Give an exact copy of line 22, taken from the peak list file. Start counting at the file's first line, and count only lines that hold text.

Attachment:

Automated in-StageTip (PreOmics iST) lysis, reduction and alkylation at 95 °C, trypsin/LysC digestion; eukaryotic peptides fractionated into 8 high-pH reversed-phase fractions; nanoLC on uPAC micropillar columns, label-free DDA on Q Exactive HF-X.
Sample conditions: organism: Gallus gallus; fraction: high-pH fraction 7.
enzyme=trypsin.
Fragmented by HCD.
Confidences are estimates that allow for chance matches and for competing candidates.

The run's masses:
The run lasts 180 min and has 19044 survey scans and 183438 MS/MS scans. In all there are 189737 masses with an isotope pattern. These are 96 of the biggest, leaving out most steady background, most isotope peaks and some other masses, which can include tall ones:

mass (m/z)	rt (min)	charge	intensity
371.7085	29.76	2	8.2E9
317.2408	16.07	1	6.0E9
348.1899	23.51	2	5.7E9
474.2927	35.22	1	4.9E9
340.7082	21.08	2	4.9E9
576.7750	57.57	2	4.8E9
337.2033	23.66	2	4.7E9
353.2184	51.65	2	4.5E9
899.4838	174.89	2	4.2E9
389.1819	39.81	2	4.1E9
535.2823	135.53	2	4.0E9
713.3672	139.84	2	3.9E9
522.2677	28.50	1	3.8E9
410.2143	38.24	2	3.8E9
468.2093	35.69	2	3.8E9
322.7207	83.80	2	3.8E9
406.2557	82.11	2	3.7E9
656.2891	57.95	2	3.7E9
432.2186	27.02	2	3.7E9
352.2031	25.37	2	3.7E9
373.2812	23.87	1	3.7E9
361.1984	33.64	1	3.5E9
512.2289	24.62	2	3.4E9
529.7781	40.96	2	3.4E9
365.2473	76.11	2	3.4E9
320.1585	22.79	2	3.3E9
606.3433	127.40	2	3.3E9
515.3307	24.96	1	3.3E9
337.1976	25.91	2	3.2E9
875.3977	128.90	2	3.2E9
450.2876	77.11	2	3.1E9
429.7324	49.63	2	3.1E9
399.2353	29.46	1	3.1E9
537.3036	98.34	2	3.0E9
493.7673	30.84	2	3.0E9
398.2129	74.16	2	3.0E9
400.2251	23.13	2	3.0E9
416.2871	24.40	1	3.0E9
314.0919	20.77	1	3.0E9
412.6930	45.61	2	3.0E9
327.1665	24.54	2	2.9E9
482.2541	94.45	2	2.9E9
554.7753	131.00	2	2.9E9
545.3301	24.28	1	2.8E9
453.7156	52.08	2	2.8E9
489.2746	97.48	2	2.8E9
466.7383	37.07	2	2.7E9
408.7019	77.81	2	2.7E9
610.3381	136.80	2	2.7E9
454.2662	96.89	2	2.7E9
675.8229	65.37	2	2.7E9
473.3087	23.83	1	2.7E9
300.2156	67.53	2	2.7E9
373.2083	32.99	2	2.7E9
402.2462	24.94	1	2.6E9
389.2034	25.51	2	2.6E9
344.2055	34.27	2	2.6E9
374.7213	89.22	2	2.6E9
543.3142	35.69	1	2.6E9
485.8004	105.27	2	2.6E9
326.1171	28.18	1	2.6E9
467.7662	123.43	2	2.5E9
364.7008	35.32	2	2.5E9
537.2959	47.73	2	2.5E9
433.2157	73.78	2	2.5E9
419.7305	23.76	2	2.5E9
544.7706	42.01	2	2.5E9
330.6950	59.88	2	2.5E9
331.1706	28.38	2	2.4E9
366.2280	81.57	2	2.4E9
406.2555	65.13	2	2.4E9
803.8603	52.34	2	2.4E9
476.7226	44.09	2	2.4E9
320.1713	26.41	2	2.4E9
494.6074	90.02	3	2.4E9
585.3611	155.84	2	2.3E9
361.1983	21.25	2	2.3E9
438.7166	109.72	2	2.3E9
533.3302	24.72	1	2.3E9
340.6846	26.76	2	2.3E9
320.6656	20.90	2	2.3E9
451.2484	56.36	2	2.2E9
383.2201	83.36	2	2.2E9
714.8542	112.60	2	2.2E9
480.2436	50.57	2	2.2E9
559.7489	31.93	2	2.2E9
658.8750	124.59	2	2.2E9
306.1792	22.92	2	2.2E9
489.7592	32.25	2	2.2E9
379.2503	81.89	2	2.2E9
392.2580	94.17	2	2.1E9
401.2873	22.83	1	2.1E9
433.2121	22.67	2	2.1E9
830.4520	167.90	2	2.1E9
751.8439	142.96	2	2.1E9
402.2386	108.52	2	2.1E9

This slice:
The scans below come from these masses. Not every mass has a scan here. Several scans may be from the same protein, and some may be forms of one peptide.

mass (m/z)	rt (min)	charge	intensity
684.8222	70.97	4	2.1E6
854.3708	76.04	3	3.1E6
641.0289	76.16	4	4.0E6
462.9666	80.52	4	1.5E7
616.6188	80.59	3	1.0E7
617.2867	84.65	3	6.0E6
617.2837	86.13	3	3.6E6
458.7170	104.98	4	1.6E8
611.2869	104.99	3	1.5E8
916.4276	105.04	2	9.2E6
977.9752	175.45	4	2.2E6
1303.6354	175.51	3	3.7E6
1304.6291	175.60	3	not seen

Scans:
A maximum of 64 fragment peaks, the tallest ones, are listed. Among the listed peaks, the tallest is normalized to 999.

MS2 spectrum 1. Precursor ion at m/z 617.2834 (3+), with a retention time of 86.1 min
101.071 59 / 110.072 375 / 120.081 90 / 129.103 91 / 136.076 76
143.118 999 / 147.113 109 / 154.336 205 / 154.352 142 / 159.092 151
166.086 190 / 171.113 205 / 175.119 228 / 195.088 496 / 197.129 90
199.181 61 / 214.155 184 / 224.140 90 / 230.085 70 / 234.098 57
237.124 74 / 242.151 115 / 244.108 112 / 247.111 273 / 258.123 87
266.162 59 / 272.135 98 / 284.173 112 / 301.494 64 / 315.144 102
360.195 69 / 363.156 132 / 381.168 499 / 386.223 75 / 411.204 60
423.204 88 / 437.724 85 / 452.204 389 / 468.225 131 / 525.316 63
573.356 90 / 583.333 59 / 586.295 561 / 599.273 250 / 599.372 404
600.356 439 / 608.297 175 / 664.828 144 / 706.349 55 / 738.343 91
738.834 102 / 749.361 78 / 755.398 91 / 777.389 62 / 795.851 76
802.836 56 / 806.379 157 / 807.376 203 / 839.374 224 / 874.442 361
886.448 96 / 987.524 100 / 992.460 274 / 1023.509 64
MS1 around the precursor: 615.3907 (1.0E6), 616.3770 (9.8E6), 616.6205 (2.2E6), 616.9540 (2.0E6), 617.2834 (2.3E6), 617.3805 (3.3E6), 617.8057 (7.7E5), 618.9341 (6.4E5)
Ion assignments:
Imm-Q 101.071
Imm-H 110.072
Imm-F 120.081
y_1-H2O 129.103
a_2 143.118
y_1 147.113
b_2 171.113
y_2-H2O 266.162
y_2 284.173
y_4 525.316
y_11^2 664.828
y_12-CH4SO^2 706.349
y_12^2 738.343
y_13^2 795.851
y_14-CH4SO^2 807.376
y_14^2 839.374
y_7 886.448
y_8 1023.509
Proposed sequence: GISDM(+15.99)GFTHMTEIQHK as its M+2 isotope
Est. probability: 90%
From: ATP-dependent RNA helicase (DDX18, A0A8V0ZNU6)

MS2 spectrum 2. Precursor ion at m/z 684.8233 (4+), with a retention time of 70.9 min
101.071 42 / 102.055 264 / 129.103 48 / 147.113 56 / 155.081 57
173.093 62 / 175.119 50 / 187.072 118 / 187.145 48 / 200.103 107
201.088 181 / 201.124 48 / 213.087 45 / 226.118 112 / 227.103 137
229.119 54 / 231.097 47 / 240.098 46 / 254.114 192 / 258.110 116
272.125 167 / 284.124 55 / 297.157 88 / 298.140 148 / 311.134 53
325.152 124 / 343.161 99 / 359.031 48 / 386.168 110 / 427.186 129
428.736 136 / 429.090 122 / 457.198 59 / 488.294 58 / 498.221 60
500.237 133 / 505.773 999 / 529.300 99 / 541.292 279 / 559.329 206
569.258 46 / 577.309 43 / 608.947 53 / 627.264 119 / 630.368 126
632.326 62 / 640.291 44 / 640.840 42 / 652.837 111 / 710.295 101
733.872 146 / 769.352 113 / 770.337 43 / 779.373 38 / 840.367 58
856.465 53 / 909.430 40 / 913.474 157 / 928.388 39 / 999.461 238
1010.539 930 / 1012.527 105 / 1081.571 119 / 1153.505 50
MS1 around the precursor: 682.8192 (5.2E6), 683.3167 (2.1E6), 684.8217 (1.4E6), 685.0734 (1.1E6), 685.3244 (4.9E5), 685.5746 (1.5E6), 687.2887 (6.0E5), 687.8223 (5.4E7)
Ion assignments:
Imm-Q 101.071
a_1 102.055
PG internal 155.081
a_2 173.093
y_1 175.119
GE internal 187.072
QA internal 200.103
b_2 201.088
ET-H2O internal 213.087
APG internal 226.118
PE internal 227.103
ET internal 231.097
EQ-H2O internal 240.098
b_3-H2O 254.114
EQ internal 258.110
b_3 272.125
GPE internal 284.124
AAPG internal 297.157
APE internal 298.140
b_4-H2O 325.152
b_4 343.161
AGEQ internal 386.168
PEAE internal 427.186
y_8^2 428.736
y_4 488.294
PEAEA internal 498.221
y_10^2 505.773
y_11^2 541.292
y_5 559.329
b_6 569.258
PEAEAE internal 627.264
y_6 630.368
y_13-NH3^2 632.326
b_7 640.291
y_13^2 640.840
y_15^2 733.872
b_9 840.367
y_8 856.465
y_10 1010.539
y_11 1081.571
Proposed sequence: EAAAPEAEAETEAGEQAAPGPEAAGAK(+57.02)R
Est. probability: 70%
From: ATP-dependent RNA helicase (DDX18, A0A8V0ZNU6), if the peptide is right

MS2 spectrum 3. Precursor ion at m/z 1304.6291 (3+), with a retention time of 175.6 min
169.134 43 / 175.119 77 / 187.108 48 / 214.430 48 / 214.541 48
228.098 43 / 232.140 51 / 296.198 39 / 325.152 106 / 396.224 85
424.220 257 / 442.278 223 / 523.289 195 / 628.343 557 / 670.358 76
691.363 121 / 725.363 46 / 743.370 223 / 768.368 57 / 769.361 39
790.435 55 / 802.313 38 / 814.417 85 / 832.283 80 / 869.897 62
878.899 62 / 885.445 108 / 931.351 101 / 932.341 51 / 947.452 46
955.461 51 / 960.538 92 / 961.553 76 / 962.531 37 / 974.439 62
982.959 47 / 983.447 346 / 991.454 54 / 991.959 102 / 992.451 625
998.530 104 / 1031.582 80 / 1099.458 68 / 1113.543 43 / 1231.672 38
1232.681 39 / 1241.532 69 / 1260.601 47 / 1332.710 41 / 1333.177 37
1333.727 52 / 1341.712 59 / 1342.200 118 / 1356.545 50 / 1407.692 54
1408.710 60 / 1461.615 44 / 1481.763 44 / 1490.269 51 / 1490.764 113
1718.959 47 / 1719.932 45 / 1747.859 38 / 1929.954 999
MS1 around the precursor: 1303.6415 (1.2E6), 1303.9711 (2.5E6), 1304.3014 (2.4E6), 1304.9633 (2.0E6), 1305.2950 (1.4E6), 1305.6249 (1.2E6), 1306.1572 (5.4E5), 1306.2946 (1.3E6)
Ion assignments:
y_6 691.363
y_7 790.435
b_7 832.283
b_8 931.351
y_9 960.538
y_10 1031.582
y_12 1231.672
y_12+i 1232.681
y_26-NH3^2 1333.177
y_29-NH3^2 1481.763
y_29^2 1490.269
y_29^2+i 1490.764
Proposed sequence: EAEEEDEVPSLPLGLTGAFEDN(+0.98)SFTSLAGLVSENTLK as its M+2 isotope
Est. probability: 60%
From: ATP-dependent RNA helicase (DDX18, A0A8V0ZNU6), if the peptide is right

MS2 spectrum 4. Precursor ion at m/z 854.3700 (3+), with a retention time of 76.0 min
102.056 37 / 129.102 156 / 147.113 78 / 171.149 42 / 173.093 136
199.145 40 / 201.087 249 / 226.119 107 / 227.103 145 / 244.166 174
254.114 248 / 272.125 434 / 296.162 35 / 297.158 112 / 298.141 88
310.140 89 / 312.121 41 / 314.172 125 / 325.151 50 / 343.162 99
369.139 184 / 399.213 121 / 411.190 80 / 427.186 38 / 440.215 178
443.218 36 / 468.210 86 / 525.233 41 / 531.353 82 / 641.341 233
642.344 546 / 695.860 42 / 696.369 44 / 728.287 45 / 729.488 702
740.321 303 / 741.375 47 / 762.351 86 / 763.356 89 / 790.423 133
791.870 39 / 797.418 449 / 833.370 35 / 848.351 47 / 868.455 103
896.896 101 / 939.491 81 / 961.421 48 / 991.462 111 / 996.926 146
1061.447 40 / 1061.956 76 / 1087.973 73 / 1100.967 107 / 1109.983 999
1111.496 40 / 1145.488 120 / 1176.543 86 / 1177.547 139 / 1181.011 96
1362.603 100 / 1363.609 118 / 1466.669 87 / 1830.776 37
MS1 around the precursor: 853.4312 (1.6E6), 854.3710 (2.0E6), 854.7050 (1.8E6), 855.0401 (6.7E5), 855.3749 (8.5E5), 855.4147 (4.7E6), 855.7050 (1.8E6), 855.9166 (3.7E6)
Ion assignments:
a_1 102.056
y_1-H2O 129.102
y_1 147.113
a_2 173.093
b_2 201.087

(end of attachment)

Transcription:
410.2143	38.24	2	3.8E9